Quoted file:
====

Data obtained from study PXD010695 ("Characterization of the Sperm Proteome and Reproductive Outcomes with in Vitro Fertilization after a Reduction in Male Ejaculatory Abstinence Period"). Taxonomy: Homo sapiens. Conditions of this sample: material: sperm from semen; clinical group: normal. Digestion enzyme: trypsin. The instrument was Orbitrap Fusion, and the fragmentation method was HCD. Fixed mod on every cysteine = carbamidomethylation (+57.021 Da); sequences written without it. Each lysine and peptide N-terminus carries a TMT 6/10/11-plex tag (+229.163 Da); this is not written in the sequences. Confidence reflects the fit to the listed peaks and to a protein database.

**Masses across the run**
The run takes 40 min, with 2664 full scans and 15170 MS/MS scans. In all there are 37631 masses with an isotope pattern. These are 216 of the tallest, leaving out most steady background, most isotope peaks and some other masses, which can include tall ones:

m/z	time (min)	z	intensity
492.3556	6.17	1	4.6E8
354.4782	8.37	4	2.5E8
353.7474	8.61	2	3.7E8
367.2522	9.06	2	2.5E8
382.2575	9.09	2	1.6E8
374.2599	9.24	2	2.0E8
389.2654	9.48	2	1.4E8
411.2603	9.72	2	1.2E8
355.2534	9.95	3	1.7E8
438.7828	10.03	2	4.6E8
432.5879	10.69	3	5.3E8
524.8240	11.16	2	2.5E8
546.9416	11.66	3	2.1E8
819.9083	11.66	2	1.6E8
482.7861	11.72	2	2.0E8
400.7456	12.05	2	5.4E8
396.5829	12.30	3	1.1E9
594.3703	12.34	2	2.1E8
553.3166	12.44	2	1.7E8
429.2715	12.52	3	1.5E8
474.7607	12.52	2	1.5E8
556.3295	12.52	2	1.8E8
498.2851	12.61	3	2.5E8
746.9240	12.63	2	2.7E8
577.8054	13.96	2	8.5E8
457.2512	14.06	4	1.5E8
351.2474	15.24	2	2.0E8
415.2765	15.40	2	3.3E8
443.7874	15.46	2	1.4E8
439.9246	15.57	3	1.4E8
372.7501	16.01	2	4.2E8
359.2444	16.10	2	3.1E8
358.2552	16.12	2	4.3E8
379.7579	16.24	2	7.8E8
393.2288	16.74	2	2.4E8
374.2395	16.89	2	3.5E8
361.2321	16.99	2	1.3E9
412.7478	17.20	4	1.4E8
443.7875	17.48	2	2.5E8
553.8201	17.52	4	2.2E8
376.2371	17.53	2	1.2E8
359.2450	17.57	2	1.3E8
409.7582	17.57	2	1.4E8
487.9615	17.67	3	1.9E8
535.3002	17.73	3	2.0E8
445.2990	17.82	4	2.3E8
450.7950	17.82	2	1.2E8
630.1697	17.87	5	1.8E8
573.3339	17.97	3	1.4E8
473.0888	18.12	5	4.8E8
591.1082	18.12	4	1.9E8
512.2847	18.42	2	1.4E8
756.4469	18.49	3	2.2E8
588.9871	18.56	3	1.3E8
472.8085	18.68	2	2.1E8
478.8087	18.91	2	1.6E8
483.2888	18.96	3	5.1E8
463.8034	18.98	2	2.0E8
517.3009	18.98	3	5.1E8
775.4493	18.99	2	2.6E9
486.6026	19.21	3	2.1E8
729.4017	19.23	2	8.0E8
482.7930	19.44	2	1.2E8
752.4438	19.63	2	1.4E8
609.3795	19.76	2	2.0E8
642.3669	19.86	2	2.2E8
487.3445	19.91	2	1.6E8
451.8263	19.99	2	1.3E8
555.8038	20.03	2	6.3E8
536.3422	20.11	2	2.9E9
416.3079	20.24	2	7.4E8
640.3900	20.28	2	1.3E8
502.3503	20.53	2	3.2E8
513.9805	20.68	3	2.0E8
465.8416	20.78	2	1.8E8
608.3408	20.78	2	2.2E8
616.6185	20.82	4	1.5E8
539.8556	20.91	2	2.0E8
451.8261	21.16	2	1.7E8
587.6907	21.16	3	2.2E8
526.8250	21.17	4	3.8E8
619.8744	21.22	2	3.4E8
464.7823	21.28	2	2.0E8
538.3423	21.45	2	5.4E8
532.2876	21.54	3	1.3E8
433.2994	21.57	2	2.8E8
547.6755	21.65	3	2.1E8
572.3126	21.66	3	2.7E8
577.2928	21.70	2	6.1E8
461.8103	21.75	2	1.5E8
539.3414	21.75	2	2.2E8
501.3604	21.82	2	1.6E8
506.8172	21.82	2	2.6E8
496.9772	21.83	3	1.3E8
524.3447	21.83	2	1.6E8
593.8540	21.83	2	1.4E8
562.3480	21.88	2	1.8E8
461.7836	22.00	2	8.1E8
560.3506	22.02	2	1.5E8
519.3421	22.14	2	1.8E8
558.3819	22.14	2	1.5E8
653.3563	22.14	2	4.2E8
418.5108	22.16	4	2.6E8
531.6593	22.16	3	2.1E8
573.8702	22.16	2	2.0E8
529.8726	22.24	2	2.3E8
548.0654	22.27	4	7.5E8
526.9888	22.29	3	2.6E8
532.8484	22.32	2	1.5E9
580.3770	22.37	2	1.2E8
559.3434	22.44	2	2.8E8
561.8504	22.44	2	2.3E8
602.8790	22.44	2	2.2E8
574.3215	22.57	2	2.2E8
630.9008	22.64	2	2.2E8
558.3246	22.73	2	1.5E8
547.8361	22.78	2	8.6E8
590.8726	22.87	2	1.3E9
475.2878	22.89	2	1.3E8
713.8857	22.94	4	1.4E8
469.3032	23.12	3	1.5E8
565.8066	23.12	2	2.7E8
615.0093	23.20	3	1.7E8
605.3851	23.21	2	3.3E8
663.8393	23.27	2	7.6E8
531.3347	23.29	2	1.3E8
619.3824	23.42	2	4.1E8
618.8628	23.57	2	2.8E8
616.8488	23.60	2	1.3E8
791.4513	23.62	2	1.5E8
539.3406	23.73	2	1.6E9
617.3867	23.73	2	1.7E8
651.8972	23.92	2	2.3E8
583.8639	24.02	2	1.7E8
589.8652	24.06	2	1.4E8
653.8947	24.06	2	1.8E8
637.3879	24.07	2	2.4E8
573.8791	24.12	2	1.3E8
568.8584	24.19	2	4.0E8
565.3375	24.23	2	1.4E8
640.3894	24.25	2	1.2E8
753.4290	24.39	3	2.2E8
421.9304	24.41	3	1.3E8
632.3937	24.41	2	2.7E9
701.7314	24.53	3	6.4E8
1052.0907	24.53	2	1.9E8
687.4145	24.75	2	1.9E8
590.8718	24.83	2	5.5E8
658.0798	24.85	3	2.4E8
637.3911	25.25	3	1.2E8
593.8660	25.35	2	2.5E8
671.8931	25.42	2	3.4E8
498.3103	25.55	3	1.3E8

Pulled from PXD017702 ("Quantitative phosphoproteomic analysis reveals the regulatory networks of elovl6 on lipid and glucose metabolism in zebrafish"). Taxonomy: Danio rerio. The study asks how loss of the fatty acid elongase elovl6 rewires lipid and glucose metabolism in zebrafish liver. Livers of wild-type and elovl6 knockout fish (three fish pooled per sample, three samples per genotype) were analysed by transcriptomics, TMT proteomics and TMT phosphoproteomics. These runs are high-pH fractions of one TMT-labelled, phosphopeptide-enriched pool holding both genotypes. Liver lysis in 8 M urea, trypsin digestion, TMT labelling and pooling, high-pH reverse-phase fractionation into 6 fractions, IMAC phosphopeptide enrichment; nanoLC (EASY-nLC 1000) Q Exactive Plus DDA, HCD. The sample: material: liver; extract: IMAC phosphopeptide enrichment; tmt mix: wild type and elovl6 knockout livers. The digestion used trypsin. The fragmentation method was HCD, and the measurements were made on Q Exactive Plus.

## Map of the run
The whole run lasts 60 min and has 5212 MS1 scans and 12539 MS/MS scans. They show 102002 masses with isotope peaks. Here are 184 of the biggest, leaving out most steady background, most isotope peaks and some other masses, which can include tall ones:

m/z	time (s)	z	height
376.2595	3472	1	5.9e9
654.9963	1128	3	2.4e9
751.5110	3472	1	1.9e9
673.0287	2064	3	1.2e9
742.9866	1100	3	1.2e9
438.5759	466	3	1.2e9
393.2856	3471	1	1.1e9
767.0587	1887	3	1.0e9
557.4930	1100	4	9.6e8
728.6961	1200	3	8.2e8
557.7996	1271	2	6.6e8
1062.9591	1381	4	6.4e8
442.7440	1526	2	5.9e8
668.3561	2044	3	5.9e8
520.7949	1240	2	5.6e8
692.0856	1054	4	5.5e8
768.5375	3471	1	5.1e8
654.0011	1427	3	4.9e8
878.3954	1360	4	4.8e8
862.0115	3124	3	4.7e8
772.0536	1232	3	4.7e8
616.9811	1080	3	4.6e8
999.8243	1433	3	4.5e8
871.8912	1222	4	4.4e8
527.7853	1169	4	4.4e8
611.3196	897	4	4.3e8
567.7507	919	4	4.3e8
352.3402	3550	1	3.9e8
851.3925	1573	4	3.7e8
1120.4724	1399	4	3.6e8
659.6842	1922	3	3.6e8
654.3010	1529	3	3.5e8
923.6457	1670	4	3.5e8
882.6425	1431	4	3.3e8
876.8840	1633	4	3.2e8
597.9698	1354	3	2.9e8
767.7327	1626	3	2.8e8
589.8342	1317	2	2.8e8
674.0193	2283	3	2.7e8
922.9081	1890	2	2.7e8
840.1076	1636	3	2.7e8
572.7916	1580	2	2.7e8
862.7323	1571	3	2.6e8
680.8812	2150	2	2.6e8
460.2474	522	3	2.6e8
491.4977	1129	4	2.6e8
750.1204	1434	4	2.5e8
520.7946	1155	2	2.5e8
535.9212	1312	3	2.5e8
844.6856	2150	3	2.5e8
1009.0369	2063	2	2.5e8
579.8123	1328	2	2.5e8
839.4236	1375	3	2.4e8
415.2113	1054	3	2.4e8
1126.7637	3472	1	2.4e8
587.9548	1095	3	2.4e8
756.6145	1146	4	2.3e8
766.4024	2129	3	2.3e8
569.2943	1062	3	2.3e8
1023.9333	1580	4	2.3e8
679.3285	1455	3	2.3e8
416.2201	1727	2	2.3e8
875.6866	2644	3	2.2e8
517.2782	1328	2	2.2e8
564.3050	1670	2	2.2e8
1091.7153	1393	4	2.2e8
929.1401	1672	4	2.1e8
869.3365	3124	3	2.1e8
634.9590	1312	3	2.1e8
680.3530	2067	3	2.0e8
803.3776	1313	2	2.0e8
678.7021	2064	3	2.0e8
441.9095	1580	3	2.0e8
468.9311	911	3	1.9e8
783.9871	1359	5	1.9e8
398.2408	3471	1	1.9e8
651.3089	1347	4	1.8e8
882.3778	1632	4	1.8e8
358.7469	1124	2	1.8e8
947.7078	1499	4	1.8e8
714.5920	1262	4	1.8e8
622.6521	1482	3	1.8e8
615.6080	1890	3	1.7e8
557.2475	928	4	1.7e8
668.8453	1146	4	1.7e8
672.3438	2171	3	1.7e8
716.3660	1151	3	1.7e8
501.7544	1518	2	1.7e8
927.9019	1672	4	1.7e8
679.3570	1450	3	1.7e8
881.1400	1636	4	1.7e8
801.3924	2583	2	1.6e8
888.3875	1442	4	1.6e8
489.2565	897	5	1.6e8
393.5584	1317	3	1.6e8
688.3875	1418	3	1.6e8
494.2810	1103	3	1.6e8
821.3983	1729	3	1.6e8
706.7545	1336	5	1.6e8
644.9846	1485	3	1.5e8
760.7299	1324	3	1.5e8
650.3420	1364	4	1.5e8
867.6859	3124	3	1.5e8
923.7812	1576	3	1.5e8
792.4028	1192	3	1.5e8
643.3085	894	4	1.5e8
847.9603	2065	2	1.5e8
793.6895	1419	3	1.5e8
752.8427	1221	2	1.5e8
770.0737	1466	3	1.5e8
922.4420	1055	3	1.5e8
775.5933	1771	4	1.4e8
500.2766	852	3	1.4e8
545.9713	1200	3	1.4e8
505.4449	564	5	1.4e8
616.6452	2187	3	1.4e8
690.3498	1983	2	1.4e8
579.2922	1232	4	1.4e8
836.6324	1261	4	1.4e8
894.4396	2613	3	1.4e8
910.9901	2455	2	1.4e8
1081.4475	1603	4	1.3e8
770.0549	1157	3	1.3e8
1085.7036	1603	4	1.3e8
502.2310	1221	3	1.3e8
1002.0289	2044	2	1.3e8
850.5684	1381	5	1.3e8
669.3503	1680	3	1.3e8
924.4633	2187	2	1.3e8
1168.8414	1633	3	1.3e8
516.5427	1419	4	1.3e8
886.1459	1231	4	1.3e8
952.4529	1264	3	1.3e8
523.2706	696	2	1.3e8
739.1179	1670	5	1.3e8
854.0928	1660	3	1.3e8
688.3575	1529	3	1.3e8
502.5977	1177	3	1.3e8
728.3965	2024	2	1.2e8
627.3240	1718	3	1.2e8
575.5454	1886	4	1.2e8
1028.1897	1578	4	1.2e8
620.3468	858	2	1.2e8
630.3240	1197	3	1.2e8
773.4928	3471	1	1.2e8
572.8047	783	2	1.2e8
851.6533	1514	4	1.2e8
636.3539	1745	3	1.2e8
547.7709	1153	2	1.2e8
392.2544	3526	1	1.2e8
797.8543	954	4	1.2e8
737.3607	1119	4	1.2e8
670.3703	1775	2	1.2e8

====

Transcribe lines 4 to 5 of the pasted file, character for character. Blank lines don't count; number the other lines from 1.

m/z	time (min)	z	intensity
492.3556	6.17	1	4.6E8